Major universities in the UK have promoted plant-based diets, which have become mainstream diets on campus!
More and more universities in the UK are joining the ranks of promoting plant-based diets to help protect the environment. Not long ago, PA News published a new survey of food choices at different universities across the UK.
The results are surprising—plant-based diets have become mainstream in colleges and universities:
- 51%of the UK’s 144 universities have hosted events promoting plant-based diets, such as Meatless Mondays.
- Forty-four of them (31%) already have restaurants or snack bars dedicated to serving plant-based diets, while another 18 say they are planning to build.
- A handful of universities have even outlawed animal-based protein with plant-based protein at some restaurants, events and conferences.
- At least 11 schools have begun restricting the sale and supply of animal meat, including Goldsmiths, University of London, King’s College London, and the University of Cambridge— — They took beef off the menu as early as last month.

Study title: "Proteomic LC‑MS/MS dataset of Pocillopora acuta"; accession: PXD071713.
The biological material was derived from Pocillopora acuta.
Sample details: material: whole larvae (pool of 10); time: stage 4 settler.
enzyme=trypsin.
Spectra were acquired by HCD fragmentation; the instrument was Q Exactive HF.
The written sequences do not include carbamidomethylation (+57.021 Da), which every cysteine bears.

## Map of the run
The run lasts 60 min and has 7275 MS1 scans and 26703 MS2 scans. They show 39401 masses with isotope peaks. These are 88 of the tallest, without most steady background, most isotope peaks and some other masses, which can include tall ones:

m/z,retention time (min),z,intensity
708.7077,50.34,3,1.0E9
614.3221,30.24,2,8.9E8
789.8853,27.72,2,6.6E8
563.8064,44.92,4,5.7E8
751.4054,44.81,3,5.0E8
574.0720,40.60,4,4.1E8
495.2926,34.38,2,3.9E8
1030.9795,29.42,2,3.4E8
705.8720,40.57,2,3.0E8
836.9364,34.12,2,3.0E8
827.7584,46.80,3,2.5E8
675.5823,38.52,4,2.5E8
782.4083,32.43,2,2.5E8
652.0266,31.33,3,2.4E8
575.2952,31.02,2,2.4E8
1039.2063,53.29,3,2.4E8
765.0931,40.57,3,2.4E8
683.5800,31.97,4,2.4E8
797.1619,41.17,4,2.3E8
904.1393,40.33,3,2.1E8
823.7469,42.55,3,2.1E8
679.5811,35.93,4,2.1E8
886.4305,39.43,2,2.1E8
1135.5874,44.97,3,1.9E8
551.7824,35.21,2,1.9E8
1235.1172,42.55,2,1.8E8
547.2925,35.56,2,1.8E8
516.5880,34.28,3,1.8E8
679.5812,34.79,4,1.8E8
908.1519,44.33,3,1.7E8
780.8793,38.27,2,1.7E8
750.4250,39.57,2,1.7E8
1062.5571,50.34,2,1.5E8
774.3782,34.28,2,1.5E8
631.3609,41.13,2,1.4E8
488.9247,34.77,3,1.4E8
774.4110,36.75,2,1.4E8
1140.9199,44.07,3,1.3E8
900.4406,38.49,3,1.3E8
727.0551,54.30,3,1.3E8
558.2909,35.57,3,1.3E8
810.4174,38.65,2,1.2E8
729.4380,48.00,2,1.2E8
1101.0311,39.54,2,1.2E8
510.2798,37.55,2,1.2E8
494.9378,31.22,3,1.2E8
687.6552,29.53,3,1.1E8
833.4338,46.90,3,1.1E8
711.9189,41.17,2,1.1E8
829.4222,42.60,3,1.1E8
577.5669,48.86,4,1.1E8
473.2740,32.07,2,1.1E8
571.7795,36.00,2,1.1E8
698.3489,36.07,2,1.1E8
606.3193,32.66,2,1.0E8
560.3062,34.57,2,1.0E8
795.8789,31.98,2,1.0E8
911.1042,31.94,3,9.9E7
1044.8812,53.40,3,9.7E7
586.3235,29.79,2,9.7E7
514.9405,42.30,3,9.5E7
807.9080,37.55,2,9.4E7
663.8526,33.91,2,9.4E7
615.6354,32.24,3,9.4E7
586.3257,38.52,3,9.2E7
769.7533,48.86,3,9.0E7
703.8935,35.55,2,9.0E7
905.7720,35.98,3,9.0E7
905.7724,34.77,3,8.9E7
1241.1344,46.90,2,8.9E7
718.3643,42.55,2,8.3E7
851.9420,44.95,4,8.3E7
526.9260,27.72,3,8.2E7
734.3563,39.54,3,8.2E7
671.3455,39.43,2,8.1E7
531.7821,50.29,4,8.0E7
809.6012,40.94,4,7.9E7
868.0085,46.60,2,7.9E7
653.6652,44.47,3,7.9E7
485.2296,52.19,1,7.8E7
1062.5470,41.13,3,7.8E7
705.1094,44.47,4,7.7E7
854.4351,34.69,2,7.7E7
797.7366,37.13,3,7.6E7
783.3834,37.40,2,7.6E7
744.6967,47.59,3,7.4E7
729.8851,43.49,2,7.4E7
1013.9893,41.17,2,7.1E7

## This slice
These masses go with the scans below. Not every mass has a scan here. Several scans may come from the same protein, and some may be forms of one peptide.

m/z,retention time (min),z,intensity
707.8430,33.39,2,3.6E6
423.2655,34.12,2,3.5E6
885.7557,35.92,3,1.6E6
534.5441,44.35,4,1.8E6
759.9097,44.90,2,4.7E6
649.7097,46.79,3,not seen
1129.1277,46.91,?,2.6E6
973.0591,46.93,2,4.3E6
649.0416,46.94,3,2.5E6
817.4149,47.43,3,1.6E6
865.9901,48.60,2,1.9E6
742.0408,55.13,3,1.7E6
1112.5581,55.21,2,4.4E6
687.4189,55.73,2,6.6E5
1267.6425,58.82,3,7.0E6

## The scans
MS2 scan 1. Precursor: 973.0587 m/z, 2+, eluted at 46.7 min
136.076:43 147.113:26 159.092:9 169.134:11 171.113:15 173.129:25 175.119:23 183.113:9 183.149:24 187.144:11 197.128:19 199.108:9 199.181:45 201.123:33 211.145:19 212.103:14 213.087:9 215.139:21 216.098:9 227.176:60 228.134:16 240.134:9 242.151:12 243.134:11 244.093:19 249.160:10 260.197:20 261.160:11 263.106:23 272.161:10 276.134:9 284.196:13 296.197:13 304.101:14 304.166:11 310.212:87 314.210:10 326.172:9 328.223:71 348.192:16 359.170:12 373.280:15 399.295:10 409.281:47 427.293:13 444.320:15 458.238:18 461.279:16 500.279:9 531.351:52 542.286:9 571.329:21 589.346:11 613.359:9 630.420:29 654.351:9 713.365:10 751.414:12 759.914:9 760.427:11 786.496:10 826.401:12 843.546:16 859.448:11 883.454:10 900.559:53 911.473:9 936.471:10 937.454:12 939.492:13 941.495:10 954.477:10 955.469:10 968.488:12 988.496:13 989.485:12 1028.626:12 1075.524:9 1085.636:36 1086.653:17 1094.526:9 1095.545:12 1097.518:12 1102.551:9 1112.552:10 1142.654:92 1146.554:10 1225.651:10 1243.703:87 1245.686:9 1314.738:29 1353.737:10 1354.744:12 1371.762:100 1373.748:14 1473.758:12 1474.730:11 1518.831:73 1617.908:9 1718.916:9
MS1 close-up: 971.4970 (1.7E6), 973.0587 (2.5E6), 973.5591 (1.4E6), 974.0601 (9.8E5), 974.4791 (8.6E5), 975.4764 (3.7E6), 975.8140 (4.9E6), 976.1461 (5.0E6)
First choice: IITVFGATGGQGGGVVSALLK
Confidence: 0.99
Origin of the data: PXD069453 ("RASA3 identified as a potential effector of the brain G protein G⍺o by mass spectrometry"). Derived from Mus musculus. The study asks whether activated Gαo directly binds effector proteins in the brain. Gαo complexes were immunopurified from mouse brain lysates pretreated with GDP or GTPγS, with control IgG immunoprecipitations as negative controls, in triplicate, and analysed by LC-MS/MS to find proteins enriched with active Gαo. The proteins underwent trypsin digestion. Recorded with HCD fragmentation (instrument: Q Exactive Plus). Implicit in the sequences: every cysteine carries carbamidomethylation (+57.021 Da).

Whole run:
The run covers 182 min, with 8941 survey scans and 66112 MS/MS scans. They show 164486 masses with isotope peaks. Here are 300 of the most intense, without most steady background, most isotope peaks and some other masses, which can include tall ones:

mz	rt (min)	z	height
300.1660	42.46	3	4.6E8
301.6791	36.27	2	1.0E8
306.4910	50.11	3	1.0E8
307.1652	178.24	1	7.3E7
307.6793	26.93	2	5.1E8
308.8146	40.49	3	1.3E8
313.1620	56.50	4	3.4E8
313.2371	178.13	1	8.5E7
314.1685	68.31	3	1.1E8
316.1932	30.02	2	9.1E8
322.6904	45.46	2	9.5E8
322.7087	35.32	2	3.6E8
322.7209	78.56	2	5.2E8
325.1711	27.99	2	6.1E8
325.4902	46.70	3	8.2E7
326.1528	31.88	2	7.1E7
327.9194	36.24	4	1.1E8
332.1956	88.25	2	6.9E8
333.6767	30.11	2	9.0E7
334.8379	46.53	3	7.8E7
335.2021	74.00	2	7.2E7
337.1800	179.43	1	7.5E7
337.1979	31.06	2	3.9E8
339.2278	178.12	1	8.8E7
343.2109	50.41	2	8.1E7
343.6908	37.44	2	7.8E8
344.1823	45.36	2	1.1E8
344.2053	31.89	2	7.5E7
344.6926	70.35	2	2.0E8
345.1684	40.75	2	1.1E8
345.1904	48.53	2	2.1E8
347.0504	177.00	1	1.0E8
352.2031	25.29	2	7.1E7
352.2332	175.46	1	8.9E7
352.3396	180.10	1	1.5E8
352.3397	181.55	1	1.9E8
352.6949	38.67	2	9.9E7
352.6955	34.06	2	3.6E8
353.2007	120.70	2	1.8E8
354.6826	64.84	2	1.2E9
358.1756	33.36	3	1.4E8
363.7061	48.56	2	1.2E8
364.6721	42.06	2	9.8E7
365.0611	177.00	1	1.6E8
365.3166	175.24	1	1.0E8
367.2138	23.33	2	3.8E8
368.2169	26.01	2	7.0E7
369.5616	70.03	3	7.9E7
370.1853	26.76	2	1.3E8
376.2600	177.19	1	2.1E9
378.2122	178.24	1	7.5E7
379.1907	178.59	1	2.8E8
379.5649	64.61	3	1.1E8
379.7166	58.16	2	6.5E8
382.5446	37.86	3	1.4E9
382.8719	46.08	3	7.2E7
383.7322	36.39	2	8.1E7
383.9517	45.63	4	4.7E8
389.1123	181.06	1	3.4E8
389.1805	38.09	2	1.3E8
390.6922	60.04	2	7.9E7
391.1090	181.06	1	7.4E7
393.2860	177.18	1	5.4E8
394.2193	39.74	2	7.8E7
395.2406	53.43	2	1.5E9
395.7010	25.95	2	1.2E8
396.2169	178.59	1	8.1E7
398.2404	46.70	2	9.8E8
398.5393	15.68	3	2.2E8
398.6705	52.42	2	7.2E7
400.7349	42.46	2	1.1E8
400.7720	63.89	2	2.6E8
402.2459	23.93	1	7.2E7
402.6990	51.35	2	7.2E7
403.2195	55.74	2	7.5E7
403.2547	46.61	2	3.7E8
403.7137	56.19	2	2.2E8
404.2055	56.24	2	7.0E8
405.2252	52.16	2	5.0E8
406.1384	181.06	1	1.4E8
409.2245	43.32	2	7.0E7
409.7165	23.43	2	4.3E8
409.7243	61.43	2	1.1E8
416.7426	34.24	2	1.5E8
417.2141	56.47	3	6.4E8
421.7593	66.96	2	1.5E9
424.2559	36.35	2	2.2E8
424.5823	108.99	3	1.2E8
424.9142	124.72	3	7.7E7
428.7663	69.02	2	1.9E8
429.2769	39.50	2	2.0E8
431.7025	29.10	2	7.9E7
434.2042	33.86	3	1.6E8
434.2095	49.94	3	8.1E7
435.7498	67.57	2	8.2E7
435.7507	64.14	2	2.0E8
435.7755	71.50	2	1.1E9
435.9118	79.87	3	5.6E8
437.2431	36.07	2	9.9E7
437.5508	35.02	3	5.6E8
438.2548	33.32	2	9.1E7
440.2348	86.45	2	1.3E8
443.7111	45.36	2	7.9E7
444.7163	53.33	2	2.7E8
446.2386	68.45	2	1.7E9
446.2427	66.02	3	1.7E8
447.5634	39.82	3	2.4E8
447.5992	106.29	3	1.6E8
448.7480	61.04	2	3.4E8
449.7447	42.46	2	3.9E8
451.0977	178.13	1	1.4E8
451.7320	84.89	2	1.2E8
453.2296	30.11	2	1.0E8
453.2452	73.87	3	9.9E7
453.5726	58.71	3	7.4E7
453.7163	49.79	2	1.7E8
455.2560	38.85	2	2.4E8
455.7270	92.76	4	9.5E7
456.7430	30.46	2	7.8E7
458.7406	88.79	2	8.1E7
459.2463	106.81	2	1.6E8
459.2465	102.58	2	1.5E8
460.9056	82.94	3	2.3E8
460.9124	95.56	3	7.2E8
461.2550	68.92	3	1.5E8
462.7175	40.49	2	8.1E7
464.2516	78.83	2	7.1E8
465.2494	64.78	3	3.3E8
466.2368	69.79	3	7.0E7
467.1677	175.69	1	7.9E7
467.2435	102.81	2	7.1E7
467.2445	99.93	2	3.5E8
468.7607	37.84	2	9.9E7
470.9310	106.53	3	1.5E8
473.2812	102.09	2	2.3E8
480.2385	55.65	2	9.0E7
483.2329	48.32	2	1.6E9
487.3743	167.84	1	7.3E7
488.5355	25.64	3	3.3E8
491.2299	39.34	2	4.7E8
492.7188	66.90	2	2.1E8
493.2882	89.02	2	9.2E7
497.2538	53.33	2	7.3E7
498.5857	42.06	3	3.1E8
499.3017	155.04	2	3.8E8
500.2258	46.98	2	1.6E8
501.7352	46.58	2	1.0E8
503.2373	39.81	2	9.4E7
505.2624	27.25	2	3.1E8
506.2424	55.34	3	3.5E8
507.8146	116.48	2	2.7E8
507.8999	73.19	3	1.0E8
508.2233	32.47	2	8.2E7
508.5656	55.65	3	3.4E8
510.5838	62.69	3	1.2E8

Vanessa Gouws, director of business services at Goldsmiths, University of London, said teachers and students had responded positively to adding plant-based options and removing beef from menus. Gouws said: “Plant-based eating is the trend now, and people know that eating less meat is good for the environment. There have been many teachers and people asking us to increase plant-based options, and now we have opened a restaurant dedicated to plant-based food. They love it. This coffee shop is even better than other food stores.”
The positive response of various universities in the UK to plant-based diets is inseparable from the continuous research that confirms that plant-based diets are beneficial to the environment. A 2018 study by Oxford University pointed out that meat and dairy products account for up to 73% of a person’s carbon footprint; if animal protein is replaced by plant protein, the global demand for agricultural land will also be reduced by 75% – an area of the same size in the United States, China, Australia, and Europe combined.